Okeechobee County, 

Florida 

A Pictorial History--Page 12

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WAM First Cannery at Princeton.JPG (55077 bytes)Walter Markham had been coming to Florida since his first trip to Dade County in 1924, where he built his first Florida Tomato Cannery.  Walter came from a farming family in Bedford Country, Virginia that had been canning tomatoes since the end of the Civil War.

 Loading Tomatoes 1930.JPG (28303 bytes)He had heard of the large tracts of tomatoes being grown in Florida during the winter months, and decided in 1924 to take advantage of the slack time that winter brings in Virginia.  After spending some time in Larkin (South Miami), Florida, he moved south to the small town of Princeton in Dade County, and built his first Florida tomato cannery.  From the mid twenties through the later part of the 1930’s Walter ran the cannery in Princeton, Florida in the winter, and went back to Virginia each spring to work his farm, and run his tomato cannery there. 

By the late 1930’s Walter’s two sons Allen and Roscoe were at the age where theyFirst Year 1938.JPG (143505 bytes) were ready to move out on their own.  Tomato farming had become a thriving industry in the Okeechobee-Ft. Pierce area by the mid 1930’s.   It was at this time that Walter and his sons Allen and Roscoe decided to expand their Tomato Canning Operations to include Okeechobee, Florida.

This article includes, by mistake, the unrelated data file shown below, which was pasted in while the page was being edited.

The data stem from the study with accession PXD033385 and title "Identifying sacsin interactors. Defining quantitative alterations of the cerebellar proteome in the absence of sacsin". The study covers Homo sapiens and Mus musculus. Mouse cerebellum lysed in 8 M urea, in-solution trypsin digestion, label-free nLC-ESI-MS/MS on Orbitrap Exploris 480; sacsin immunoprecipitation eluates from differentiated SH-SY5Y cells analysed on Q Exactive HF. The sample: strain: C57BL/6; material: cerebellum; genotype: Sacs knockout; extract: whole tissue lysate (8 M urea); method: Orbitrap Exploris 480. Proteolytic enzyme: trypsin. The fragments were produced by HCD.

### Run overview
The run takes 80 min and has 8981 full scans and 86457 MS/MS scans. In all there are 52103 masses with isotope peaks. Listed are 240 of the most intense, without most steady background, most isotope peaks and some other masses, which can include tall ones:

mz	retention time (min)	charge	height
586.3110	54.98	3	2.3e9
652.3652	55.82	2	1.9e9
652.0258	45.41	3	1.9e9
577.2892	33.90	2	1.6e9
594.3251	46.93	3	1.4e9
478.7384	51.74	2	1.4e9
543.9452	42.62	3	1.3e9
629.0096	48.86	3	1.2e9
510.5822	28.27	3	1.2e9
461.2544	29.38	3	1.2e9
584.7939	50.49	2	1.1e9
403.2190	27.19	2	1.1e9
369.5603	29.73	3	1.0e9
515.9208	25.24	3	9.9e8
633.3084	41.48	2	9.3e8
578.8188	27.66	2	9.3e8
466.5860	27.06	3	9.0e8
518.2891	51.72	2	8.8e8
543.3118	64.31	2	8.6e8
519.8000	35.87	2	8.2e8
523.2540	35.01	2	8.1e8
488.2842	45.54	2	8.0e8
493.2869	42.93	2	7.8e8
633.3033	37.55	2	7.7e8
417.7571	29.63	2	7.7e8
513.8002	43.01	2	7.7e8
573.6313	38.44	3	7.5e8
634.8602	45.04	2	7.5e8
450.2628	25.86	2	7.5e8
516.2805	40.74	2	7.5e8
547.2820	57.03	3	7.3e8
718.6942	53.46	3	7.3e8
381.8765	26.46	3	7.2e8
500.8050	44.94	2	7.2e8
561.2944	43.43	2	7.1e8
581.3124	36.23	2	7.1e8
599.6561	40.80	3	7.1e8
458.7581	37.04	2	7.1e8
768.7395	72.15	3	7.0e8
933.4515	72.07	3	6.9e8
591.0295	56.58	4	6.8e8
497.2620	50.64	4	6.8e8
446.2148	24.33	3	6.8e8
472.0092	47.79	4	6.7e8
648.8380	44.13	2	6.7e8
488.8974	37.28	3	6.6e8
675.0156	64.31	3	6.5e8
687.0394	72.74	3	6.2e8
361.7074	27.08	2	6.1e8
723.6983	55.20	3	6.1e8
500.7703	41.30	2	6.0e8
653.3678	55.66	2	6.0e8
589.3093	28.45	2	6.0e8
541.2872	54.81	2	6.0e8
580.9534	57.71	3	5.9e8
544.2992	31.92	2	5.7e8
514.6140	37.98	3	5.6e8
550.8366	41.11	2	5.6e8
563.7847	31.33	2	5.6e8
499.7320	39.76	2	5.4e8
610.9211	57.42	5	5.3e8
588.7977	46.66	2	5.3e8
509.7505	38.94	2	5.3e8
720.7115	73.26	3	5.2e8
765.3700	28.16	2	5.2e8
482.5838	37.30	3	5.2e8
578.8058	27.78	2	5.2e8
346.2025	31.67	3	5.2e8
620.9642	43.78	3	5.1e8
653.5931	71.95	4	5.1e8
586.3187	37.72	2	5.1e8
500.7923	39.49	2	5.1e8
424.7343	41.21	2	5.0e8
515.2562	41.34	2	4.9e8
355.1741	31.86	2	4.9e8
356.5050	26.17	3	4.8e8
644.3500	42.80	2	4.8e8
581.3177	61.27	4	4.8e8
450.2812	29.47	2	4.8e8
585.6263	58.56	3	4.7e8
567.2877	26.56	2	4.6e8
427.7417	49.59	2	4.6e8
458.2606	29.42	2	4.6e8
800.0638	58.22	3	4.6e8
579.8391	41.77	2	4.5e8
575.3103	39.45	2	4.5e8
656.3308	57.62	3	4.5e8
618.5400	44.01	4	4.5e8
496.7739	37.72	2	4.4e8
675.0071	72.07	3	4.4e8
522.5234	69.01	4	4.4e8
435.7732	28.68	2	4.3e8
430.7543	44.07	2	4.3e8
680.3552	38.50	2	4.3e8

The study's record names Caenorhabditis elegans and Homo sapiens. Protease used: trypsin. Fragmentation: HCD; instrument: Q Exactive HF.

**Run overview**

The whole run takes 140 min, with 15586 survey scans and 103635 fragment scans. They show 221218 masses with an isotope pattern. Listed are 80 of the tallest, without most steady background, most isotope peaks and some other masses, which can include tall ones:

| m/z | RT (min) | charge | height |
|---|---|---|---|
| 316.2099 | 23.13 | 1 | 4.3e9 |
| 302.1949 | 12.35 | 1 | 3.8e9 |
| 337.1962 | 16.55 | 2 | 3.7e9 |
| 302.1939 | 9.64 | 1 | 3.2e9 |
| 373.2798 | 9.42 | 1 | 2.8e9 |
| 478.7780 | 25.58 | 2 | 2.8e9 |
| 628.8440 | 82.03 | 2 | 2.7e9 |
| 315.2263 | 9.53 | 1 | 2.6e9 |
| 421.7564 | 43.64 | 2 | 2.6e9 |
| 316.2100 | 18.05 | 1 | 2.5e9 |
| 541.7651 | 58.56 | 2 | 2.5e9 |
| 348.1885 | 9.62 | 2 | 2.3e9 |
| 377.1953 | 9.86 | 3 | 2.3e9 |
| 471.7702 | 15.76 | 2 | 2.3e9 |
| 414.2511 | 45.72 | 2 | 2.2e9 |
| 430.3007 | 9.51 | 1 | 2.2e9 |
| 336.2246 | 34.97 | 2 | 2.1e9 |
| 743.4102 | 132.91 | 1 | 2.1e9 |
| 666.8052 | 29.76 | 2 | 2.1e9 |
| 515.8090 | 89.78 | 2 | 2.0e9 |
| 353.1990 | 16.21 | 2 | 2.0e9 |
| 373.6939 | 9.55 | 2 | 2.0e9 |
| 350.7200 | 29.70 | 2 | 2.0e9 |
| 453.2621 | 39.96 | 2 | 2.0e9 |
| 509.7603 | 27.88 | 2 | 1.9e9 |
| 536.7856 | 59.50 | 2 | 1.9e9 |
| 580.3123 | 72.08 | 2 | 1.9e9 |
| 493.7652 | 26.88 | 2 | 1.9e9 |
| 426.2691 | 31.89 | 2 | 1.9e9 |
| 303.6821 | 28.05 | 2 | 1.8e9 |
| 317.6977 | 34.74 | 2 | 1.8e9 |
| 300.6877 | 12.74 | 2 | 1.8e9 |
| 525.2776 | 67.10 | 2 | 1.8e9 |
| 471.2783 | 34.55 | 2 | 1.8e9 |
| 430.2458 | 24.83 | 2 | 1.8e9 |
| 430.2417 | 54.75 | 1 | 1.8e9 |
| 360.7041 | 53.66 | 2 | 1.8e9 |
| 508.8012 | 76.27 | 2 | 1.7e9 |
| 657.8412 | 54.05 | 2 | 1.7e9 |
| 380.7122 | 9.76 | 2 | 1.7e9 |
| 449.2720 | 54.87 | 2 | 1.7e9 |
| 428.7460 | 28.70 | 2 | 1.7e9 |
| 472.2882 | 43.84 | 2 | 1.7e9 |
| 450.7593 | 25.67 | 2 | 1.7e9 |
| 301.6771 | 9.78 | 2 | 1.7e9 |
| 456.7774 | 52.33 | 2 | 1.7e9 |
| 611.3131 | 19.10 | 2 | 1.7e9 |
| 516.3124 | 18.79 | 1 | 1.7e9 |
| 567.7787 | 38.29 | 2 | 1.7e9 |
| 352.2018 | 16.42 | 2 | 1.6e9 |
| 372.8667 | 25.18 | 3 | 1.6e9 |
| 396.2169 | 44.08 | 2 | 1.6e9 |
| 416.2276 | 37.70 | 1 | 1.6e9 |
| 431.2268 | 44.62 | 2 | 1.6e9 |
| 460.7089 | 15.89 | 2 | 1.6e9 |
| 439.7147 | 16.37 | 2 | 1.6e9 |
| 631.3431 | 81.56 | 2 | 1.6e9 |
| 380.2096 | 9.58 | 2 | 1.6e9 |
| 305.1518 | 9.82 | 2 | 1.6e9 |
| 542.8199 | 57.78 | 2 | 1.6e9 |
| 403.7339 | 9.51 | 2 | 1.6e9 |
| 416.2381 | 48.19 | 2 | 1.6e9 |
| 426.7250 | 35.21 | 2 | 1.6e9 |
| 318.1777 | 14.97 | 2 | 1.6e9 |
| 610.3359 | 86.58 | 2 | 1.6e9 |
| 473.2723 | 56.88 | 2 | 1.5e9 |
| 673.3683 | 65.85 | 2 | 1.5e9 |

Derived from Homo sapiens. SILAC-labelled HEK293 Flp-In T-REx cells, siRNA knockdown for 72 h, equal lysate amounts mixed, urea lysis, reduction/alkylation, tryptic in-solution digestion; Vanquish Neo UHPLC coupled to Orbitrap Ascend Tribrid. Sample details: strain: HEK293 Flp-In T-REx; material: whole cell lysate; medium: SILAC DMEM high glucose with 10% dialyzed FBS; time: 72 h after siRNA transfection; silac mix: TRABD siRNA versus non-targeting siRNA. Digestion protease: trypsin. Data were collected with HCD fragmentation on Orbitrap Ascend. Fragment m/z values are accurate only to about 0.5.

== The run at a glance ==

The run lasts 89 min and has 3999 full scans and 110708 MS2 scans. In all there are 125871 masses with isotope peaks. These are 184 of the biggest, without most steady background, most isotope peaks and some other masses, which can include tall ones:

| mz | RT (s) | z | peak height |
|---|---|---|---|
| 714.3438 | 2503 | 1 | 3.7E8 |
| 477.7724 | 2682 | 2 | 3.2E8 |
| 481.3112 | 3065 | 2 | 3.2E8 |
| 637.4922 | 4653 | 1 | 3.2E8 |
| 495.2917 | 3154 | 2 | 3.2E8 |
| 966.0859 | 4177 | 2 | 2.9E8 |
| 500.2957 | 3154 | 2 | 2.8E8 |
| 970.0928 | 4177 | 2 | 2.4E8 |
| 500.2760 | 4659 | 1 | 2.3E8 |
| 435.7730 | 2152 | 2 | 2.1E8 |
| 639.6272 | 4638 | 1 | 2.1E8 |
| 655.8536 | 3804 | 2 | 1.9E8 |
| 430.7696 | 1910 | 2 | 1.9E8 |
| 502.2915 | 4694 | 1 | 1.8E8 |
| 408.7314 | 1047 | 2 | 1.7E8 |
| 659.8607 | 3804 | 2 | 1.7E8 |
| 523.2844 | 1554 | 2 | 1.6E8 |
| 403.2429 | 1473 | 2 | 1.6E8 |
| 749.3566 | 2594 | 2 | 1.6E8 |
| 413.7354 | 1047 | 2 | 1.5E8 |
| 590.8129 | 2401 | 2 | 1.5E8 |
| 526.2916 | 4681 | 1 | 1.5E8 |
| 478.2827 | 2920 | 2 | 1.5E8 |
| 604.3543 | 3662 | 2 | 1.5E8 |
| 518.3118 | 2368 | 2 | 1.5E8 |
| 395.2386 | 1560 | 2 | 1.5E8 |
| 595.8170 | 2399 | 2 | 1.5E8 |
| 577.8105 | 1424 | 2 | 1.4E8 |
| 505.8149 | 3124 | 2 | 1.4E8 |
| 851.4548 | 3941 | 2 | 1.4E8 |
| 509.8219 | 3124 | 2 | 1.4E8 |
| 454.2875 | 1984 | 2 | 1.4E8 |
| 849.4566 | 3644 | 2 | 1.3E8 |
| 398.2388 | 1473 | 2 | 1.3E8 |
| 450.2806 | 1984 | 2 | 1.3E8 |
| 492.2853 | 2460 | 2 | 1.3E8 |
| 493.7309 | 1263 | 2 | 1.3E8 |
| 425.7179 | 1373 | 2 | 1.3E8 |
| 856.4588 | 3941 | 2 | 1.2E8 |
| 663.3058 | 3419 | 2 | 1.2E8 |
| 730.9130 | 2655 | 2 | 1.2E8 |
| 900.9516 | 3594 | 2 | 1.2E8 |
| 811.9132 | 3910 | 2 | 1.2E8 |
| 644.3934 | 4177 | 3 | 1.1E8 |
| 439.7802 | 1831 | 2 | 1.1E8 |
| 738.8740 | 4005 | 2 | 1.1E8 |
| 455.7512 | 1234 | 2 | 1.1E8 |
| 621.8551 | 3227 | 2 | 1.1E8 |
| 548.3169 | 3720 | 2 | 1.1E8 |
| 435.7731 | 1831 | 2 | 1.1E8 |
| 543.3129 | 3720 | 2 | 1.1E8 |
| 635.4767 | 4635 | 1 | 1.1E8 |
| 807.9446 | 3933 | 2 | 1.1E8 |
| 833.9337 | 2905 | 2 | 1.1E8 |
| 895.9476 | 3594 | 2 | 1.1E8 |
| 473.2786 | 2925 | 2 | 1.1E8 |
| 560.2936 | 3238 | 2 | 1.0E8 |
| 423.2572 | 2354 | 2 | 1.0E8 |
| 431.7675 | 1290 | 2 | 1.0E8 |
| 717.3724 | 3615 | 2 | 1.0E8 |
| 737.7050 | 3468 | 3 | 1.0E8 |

Webbs Hotel.jpg (54679 bytes)It was a cool fall day in 1938 when our caravan entered Kenansville, Florida.  This is where the highway stopped, and the wilderness began. Prior to leaving Virginia, we had been informed that  the new highway  from Holopaw to Okeechobee had been completed.  But due to heavy summer rains that year, the road was behind schedule, and not opens from Kenansville on.

Peavine_Trail_.JPG (51368 bytes)The Markham’s wondered how they would get the several trucks of canning machinery on to Okeechobee.  After talking with the local service station owner, they were assured they could take the “Peavine Trail” to Bassinger, and then on to Okeechobee.  Although this road was only a sand grade, he said they should have no trouble.   There were many bridges that they would have to cross but the attendant said the “Peavine” was an old abandon railroad grade, and he thought the bridges would hold  the heavy trucks without any problems.  So on we came, approaching each bridge with much doubt and anxiety.  We finally reached Okeechobee in the late afternoon of October 24, 1938.

Page Auto Camp II.JPG (87834 bytes)This was quite a shock according to my mother, as she had not expected such a small and rugged place.   We spent the first few nights at Page’s Auto Camp, but later we rented several rooms at the Freeze Apartments, that were located just east of the First Baptist Church, where we stayed for several months.  In 1939 we lived for several months in the McMullen Apartments just north of the First Baptist Church.  After this we moved into a house across the street from Freeze Apartments, where Norm’s Locksmith is today.   In January of 1940 my sister Martha Ann Markham Pitts was born in this house. 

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